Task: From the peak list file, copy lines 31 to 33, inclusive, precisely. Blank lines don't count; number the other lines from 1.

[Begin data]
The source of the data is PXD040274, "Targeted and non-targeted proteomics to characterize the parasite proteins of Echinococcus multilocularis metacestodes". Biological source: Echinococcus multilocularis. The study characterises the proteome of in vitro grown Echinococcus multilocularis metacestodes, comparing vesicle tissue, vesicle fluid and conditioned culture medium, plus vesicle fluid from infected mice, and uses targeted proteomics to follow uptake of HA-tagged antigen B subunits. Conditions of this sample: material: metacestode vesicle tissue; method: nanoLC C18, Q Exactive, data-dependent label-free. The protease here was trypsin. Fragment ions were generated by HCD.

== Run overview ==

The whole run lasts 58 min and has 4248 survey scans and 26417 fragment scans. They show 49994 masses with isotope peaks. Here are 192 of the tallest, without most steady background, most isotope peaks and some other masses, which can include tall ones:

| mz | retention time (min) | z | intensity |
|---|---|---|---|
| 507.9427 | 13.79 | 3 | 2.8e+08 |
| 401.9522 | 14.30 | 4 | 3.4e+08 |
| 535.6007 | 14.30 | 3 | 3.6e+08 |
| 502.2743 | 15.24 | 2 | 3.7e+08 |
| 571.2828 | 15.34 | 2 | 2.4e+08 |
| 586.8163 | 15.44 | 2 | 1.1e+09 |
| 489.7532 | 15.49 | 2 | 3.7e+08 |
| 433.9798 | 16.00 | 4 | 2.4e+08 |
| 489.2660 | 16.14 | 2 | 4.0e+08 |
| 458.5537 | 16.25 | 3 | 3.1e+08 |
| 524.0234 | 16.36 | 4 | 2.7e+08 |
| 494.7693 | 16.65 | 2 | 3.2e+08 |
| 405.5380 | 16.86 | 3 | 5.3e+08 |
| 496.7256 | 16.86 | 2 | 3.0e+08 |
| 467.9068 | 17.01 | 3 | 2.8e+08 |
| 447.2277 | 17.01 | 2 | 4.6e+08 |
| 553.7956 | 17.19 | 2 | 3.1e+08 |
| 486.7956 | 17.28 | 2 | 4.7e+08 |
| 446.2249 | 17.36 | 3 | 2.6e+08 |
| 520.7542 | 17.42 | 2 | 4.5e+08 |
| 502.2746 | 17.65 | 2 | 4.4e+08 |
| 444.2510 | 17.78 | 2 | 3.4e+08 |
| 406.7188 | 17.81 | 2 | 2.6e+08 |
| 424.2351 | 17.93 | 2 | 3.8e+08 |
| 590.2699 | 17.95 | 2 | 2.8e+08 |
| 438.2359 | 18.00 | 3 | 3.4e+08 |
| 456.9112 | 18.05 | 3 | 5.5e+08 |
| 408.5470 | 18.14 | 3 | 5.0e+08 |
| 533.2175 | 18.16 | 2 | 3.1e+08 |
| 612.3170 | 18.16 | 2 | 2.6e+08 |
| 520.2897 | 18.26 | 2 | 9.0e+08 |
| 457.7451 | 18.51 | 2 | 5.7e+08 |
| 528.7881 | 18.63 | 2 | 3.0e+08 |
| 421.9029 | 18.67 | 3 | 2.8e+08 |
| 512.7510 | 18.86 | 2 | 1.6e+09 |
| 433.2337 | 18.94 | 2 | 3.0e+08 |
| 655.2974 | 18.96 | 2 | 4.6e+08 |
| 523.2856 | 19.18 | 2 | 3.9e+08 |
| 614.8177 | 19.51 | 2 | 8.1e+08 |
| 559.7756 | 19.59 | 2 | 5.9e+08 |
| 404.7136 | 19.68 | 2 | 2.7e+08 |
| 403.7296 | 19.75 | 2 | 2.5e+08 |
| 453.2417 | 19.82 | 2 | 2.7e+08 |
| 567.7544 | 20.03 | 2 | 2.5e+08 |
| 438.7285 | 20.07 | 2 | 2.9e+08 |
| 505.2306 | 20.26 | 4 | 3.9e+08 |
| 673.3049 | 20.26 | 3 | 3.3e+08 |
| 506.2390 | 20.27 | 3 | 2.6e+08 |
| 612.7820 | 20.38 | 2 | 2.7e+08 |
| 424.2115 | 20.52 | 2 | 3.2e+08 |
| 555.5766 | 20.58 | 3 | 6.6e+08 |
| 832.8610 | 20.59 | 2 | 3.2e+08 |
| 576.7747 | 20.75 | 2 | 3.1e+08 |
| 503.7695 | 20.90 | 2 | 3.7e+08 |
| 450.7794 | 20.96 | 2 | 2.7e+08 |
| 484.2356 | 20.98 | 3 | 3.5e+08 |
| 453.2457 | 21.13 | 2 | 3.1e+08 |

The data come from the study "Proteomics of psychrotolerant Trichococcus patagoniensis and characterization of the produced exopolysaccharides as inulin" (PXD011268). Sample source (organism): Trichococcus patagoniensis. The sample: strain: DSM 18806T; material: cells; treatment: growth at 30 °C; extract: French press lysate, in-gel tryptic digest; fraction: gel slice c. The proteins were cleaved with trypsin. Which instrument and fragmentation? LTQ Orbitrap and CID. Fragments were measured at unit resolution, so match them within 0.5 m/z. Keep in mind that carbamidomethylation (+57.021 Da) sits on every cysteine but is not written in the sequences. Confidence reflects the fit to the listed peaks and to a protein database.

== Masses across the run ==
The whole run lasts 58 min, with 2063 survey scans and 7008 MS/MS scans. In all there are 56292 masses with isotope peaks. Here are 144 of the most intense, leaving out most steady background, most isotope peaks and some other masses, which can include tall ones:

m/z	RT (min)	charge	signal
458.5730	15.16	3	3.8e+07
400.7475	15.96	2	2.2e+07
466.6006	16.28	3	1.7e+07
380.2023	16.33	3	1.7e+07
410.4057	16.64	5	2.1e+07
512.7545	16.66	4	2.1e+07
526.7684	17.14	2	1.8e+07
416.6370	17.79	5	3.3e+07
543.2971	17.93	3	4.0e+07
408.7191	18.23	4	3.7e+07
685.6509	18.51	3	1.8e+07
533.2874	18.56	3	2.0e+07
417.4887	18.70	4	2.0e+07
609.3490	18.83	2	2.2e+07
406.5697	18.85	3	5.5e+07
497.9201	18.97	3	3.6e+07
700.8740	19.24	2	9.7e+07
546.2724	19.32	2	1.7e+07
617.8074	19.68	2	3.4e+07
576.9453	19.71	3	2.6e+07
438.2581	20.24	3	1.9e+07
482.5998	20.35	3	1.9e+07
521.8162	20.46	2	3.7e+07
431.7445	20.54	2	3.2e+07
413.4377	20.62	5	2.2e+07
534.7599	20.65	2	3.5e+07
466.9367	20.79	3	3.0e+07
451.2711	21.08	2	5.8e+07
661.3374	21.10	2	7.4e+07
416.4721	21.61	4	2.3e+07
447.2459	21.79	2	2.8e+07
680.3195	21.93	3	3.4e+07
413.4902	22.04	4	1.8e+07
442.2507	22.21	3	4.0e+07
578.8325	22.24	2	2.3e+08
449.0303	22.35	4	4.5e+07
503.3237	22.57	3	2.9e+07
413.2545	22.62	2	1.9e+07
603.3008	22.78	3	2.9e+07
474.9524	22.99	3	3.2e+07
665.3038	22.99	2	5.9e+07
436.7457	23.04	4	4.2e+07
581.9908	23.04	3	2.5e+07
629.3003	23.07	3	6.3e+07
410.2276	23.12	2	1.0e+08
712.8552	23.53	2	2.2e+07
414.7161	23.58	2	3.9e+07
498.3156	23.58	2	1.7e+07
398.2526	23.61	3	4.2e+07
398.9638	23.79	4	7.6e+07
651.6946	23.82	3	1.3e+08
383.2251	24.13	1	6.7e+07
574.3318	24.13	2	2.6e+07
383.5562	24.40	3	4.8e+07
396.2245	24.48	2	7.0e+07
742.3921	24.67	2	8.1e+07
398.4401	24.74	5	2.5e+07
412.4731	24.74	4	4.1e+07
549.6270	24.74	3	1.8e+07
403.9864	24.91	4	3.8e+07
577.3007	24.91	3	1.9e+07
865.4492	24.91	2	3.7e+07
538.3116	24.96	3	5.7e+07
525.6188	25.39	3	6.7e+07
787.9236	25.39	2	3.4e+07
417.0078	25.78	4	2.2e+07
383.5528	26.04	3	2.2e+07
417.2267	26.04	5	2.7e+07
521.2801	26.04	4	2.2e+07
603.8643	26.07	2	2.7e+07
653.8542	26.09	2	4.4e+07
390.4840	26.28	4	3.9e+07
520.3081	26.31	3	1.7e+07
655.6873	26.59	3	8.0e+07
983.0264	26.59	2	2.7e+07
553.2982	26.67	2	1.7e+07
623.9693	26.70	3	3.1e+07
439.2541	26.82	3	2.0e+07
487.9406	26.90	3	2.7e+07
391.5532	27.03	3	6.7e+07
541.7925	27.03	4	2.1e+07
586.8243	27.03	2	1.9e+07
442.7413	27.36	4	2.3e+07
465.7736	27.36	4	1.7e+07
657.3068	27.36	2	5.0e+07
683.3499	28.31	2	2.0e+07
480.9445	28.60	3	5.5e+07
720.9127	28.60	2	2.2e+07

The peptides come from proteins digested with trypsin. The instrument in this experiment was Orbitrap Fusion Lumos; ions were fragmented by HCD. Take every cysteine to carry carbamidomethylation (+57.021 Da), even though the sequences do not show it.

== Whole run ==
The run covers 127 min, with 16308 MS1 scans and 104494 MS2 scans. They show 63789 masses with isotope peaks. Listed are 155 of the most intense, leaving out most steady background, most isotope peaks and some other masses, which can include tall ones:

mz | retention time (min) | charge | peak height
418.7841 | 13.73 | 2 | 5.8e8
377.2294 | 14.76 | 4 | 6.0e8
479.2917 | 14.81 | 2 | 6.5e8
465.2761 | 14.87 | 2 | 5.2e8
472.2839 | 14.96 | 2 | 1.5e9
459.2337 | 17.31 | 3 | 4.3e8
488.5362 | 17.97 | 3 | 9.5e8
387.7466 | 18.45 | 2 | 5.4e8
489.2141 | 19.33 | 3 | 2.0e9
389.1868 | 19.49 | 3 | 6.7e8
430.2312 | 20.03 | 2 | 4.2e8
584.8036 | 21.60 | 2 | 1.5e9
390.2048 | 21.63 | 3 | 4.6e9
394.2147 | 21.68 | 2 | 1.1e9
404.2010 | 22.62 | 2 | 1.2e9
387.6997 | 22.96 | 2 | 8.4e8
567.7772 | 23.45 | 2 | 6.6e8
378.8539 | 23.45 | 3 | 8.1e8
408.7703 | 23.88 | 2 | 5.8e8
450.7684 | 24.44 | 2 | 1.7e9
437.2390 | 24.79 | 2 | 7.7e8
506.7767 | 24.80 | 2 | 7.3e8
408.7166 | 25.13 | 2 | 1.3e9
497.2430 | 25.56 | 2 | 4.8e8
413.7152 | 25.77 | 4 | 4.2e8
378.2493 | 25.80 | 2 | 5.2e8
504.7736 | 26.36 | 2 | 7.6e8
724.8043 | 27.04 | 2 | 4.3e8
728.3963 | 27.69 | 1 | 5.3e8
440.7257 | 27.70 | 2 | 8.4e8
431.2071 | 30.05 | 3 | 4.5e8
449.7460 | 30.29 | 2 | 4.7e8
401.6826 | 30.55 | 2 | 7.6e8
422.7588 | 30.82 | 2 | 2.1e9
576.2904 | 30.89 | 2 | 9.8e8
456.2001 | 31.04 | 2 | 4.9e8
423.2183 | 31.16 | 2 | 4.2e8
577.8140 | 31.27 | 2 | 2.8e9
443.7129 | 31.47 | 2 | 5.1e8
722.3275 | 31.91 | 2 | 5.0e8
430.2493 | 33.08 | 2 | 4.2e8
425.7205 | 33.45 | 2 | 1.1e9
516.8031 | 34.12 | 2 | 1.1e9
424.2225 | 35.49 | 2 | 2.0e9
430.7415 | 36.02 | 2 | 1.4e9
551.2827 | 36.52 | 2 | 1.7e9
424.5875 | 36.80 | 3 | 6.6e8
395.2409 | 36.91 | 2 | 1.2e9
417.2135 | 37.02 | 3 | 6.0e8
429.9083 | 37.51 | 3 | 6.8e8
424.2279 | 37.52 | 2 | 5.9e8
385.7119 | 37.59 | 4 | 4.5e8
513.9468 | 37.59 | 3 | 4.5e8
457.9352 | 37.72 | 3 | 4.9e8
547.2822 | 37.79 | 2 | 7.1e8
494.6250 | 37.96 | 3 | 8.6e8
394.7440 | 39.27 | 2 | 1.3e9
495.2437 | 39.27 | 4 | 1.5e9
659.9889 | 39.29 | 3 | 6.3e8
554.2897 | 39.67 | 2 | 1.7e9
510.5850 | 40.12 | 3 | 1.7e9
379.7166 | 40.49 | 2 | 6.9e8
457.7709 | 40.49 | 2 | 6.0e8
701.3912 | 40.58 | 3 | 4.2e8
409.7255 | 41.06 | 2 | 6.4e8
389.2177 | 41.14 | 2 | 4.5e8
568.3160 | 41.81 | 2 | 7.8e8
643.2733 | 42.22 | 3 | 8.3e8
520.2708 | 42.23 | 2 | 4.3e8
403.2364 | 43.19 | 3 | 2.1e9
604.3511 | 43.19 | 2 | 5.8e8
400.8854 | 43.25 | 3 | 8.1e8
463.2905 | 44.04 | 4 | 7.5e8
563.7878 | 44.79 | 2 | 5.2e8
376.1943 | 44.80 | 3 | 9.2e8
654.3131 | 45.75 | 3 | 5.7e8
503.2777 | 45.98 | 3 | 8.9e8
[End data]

| 438.2359 | 18.00 | 3 | 3.4e+08 |
| 456.9112 | 18.05 | 3 | 5.5e+08 |
| 408.5470 | 18.14 | 3 | 5.0e+08 |